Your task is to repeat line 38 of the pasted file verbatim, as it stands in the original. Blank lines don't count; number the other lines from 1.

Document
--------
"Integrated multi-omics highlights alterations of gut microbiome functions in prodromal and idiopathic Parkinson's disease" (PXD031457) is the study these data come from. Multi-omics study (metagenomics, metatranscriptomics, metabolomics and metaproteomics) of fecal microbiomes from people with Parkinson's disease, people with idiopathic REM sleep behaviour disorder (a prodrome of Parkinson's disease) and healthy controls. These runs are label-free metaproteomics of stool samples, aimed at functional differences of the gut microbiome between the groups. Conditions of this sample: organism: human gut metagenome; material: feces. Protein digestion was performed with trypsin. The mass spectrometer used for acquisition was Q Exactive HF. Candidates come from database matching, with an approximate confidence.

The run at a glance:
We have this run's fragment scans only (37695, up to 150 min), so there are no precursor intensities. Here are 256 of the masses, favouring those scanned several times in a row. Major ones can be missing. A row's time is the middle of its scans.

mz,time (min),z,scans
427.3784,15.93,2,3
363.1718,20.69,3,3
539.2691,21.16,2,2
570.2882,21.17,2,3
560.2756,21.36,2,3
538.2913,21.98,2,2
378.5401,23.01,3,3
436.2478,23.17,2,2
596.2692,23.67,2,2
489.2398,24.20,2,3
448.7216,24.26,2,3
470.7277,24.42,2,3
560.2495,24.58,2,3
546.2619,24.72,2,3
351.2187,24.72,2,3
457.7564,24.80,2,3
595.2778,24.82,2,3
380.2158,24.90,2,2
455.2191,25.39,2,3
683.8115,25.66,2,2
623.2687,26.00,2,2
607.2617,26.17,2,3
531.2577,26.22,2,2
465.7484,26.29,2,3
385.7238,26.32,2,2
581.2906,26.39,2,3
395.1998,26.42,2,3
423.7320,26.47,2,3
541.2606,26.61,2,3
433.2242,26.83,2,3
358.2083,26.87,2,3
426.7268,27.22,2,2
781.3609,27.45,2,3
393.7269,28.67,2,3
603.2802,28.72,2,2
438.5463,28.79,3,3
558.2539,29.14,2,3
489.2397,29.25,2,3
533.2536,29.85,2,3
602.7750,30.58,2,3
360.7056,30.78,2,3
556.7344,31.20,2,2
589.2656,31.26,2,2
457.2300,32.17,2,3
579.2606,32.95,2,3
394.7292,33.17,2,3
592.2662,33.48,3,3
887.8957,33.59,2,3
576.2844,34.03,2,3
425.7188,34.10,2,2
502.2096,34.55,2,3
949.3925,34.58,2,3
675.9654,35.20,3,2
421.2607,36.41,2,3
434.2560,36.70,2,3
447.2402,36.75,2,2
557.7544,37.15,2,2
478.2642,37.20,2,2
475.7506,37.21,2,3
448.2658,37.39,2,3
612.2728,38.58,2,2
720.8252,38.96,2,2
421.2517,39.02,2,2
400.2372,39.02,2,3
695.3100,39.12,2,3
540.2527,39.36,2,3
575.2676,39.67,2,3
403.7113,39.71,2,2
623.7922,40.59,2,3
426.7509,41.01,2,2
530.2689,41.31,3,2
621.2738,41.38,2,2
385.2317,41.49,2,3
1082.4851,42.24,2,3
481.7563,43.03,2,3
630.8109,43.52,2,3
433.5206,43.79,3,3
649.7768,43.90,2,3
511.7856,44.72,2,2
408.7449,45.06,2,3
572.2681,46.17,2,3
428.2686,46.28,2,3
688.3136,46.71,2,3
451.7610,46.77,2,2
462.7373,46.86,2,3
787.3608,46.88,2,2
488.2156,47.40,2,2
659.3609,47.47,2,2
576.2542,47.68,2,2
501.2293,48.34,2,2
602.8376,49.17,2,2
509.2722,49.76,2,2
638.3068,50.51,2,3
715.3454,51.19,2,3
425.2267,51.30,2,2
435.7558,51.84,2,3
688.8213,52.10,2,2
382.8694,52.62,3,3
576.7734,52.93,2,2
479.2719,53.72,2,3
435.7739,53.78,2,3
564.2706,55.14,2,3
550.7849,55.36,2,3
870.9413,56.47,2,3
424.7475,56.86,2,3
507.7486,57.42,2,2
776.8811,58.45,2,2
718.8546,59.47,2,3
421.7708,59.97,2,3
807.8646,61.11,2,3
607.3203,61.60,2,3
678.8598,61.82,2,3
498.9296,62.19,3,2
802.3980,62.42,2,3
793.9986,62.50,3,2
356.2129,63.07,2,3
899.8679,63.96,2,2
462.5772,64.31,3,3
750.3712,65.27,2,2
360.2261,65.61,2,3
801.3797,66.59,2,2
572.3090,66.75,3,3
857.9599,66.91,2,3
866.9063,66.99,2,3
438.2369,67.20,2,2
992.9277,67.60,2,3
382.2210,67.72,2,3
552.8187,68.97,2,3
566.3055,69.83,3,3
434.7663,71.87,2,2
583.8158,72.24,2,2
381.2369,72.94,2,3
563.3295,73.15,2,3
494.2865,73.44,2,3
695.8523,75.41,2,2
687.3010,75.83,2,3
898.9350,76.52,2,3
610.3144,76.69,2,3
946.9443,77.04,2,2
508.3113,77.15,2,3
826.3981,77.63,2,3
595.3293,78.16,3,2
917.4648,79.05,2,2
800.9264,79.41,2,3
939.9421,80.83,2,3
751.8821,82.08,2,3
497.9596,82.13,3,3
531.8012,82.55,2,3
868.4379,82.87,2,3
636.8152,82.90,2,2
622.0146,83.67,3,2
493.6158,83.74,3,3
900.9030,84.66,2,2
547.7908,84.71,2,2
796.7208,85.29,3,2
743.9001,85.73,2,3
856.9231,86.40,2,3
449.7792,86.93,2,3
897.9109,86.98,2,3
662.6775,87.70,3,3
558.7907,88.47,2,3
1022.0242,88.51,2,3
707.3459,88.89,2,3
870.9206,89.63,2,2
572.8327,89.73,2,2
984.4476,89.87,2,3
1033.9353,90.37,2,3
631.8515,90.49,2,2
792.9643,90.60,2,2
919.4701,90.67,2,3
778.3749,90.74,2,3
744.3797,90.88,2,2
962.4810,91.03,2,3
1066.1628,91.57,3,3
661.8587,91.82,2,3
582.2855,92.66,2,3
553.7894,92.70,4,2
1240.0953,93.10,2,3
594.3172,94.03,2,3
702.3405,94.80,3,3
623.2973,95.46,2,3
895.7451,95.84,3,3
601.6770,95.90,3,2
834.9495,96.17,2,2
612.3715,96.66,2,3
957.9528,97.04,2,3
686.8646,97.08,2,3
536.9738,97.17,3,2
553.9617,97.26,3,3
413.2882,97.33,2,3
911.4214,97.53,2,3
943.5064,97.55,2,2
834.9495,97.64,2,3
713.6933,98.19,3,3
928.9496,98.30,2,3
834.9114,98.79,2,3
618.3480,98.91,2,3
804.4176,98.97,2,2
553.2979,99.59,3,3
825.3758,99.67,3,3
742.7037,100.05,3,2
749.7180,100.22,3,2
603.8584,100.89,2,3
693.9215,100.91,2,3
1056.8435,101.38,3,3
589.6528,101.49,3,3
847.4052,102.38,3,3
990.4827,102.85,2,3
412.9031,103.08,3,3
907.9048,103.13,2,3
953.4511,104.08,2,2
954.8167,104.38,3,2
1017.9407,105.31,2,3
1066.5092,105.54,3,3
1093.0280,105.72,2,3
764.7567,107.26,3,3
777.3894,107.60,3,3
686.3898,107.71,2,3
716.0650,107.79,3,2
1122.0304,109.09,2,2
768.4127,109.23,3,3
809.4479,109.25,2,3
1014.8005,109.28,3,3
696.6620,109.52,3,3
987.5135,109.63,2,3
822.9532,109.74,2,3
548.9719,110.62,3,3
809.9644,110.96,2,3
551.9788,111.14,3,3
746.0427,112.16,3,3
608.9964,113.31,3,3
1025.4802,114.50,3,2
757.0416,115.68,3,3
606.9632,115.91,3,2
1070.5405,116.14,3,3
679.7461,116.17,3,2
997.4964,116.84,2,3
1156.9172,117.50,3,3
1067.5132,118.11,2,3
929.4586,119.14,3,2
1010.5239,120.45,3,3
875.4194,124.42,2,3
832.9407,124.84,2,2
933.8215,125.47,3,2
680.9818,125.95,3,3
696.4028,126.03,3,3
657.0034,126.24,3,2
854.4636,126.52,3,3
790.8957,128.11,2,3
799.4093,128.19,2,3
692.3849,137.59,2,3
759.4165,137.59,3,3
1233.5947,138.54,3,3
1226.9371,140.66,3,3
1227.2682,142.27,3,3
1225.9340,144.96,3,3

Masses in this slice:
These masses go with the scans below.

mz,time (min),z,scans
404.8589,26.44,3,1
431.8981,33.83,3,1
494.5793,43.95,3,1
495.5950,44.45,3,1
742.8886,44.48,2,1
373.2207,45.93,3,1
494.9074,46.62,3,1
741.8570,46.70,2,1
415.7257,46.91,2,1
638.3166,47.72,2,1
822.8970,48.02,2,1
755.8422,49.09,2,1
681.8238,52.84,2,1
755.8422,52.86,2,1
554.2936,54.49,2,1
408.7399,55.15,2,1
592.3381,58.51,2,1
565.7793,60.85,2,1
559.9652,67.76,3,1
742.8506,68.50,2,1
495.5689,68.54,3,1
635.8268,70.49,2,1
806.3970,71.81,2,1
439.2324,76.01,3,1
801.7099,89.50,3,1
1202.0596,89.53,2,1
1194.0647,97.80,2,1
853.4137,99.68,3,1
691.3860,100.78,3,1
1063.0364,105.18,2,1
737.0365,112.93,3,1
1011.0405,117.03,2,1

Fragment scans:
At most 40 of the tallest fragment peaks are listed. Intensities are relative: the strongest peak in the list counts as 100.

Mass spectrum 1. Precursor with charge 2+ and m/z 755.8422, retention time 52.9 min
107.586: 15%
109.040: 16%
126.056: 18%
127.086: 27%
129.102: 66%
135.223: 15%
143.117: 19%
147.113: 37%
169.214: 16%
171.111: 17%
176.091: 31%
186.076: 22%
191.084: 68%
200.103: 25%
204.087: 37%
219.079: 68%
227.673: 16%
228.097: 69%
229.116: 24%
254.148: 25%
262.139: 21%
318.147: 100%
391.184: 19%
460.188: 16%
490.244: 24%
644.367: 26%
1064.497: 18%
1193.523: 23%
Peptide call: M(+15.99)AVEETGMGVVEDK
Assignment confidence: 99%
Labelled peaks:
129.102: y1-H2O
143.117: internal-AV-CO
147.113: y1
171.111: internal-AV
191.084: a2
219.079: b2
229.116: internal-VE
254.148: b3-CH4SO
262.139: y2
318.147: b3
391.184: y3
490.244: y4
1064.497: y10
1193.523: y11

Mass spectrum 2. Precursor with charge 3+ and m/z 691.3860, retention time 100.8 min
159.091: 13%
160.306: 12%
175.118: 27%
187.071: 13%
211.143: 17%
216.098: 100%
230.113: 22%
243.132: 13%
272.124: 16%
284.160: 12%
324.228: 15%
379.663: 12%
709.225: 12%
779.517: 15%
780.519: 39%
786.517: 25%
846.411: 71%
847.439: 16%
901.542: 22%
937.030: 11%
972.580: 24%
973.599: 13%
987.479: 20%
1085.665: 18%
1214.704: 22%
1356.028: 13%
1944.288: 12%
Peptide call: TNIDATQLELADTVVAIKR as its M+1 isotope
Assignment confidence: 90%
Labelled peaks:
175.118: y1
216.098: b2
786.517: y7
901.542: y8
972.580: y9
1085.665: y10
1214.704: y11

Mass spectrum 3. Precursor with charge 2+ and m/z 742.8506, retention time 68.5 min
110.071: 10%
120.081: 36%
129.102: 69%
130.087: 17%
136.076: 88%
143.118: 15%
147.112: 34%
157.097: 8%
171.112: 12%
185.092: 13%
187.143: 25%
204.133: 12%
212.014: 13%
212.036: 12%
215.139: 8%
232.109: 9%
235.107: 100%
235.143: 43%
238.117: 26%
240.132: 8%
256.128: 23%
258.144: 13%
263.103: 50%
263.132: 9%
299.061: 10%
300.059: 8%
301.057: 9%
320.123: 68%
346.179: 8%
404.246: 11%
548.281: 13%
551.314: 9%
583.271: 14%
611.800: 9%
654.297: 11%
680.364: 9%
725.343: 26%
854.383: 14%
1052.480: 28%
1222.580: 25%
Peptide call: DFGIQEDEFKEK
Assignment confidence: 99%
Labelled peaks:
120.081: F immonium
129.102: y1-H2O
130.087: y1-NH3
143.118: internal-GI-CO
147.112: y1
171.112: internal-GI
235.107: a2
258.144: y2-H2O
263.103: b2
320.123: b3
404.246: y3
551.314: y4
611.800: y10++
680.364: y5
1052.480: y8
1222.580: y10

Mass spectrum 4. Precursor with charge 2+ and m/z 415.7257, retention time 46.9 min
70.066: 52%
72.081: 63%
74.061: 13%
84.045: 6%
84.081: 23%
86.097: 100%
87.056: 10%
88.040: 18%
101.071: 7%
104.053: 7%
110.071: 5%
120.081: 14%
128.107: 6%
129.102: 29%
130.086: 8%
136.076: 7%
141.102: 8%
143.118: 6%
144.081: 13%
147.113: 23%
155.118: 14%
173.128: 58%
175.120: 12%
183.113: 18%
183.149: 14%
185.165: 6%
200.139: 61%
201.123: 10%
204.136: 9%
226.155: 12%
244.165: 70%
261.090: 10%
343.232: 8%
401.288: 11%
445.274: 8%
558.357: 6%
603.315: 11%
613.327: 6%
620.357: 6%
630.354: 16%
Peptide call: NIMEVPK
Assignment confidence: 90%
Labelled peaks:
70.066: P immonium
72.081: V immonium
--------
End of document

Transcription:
393.7269,28.67,2,3